Shirts, tops and tanks get a bit more complicated, but not overly so. This choice also depends on whether you shoot with a vest or a pouch. I used to shoot exclusively with a pouch, since I was in Texas and the thought of adding one more layer in that heat was not very appealing to me. But when I started wearing a dress all the time, a vest was not only more functional—as I now had pockets to store all my necessary things, like lip gloss, my phone and other sundry items (oh, and shells, too!)—but it was also much more flattering. Unzipping it in between stations keeps me from getting overheated on hot days.
My company, Syren, has vests with white mesh on the sides and back to keep it lightweight and cool. We offer them in both black and purple, with a suede patch for right- and left-handed shooters. Our new pouches are coming soon, so stay tuned. Don’t forget to consider the thickness of your bra straps. This is less of an issue if you wear a vest and have that extra layer of fabric, but for new shooters in just a T-shirt, that strap can really leave a mark when shooting.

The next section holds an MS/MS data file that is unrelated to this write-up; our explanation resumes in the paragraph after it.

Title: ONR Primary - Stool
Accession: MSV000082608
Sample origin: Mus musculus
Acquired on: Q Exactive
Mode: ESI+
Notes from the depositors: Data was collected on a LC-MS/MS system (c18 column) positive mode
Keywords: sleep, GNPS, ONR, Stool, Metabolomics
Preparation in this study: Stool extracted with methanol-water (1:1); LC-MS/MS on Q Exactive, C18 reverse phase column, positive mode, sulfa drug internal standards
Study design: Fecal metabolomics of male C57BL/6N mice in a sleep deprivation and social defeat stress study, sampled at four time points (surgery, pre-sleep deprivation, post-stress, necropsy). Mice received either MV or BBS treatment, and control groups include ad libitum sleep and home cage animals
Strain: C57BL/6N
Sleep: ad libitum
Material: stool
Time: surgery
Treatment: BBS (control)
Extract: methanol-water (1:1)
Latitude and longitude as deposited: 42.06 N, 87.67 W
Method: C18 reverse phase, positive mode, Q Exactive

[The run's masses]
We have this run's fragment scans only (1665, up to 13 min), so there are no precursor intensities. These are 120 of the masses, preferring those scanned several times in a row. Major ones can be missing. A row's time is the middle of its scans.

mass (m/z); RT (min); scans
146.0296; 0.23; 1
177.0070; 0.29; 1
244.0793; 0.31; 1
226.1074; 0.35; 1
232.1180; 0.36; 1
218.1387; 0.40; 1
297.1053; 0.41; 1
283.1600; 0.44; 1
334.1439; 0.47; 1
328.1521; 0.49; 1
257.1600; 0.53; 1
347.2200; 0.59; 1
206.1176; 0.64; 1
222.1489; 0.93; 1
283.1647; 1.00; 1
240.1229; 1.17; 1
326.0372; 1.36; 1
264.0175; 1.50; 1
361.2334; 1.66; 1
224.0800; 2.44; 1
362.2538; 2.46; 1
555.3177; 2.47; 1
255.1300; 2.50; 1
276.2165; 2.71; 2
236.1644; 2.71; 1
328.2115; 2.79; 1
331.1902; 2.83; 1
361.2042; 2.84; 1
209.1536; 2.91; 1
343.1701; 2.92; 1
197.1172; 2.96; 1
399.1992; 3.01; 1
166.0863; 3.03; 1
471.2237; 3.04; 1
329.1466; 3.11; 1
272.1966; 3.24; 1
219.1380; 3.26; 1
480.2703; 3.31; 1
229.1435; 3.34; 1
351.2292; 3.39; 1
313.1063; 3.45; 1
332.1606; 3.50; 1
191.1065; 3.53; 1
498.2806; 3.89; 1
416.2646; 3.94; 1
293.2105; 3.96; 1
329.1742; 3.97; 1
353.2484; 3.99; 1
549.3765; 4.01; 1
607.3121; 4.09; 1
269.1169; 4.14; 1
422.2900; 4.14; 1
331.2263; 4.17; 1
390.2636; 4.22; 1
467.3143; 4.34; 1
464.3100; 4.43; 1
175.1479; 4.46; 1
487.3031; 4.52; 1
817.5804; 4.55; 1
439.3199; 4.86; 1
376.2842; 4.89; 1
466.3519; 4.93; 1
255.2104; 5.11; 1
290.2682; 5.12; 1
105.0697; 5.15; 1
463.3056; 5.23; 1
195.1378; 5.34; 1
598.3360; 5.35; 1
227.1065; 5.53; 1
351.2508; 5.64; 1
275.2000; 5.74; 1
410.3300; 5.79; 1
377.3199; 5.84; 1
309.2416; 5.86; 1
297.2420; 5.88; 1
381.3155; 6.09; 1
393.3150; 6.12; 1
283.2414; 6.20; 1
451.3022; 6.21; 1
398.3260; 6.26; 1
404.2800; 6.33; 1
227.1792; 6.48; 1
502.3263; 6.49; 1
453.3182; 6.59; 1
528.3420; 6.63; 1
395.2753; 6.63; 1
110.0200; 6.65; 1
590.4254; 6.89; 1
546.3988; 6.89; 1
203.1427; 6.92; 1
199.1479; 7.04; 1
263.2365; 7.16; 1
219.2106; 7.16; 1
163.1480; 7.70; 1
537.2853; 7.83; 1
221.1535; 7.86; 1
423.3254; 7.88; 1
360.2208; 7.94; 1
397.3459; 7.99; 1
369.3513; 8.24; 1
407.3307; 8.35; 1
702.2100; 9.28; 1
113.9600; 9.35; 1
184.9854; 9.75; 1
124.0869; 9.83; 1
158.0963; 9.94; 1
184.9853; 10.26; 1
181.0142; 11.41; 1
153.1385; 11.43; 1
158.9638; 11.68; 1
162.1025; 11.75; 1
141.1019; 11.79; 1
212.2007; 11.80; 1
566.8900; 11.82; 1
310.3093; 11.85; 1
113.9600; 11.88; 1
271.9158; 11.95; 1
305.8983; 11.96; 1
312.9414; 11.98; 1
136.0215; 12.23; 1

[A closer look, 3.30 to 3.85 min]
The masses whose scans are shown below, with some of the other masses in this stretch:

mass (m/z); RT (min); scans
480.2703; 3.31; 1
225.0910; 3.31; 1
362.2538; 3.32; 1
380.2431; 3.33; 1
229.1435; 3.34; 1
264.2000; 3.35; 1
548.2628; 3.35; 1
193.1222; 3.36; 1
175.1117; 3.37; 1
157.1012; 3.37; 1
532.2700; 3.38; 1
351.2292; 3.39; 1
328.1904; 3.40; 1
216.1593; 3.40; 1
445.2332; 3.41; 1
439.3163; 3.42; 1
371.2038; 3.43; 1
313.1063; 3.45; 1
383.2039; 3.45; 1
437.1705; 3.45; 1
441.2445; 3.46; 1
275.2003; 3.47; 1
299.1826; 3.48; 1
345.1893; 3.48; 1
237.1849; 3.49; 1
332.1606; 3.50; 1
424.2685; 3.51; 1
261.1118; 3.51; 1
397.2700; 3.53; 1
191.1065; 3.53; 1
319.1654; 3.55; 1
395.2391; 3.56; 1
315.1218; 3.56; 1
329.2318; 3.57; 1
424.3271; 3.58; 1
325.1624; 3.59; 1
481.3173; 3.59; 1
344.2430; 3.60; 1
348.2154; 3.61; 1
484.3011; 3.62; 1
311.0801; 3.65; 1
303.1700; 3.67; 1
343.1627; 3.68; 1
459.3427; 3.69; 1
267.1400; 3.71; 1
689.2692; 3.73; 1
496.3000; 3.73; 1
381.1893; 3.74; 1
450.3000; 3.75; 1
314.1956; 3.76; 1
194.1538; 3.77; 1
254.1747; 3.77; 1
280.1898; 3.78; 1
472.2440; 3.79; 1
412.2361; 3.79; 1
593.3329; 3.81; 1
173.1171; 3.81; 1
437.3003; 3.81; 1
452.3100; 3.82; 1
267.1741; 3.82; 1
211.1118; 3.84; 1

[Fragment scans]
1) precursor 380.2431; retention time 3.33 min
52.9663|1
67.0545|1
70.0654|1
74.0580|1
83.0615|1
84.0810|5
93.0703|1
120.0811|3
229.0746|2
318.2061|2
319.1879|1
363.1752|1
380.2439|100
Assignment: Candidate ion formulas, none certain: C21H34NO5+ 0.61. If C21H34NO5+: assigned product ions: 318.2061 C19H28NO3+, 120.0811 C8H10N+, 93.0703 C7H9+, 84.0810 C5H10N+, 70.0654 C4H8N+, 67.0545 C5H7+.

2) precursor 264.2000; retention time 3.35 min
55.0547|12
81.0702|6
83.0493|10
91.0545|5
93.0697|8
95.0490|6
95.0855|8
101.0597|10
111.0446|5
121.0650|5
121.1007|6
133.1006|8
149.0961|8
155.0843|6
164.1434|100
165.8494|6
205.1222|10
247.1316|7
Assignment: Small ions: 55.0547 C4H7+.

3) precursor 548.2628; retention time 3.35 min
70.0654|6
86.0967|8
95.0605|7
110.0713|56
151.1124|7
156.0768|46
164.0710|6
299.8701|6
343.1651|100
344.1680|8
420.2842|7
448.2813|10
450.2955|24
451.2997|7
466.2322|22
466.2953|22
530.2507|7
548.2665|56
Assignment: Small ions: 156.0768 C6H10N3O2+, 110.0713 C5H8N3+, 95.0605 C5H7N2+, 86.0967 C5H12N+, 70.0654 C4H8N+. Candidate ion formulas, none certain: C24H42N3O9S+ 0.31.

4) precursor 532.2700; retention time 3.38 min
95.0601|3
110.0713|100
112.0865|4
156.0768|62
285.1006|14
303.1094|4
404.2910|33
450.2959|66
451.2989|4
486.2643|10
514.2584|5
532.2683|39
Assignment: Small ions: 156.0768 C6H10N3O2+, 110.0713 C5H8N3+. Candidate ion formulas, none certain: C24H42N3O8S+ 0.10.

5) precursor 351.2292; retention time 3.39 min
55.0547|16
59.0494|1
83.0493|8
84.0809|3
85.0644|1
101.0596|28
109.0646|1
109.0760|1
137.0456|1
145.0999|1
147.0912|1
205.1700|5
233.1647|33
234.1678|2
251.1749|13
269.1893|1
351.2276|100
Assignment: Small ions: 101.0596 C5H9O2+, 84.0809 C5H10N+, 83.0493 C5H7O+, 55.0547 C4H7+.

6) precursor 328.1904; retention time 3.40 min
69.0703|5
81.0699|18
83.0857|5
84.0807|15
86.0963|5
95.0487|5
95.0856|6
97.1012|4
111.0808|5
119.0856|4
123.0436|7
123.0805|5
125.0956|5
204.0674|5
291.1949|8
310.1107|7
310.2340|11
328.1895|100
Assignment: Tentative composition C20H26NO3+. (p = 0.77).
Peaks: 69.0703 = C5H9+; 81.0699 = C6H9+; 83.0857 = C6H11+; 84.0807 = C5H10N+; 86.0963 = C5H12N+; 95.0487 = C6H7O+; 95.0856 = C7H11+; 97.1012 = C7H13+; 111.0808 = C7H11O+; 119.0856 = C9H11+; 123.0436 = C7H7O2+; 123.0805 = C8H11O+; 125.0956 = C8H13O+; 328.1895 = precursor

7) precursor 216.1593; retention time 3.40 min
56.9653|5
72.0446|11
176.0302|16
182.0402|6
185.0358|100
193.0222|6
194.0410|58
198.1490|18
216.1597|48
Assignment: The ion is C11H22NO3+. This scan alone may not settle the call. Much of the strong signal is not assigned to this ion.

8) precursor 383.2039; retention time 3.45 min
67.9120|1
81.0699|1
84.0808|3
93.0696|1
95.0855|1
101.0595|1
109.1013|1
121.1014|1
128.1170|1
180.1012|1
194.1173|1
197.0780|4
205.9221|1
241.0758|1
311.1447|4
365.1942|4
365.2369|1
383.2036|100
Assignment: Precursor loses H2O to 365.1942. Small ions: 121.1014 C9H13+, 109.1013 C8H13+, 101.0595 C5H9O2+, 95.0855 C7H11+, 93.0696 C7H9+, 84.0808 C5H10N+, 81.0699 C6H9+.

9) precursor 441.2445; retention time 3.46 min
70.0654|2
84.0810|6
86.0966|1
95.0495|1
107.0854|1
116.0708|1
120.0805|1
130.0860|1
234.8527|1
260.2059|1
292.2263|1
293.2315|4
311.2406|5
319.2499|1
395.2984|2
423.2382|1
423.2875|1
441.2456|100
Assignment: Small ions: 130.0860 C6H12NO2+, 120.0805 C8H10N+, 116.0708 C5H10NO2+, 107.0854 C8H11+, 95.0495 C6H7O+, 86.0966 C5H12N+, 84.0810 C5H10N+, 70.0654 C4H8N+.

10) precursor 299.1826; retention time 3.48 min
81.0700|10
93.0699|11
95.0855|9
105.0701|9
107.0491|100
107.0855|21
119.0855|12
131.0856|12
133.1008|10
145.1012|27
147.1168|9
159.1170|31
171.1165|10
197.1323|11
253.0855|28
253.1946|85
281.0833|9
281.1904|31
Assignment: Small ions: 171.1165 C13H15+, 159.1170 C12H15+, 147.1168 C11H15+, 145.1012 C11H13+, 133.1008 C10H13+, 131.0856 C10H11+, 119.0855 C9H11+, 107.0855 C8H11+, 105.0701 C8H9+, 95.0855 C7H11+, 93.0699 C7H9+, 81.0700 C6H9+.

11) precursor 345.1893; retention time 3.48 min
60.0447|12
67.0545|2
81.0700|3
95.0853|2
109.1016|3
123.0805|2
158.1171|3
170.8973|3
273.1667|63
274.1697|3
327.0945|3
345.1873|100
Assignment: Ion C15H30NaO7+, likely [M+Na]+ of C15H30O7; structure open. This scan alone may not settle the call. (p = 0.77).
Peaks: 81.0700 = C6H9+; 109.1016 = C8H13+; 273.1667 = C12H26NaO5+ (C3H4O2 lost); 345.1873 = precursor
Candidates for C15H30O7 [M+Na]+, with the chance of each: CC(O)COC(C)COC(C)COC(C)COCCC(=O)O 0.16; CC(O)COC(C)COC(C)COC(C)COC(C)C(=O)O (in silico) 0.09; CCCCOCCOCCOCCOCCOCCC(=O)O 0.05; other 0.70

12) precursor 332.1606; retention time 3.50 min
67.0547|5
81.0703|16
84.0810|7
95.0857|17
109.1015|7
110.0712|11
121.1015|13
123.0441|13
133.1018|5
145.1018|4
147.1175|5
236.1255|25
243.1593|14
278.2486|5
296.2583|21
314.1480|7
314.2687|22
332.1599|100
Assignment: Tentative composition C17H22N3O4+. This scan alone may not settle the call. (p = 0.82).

Shirts are also primary landscape for advertising. Most sponsored shooters have a designated shirt with their logos emblazoned on them, and it’s prime real estate. Most companies have logo shirts that you can purchase to represent your designated brand, and a lot of the NSCA registered shoots will have T-shirts available, too. Syren is working on adding some new shirts to our collection, giving us some additions to the classic black.
When we were at SHOT Show in January of 2017, Annemarie Garrett and Chelsea Davis wore their Syren ProStaffer shirts each day. It really helped for them to not have to explain who they were to everyone that came in the booth. The shirts translate well onto the course, and really look nice when we’re all together in a group.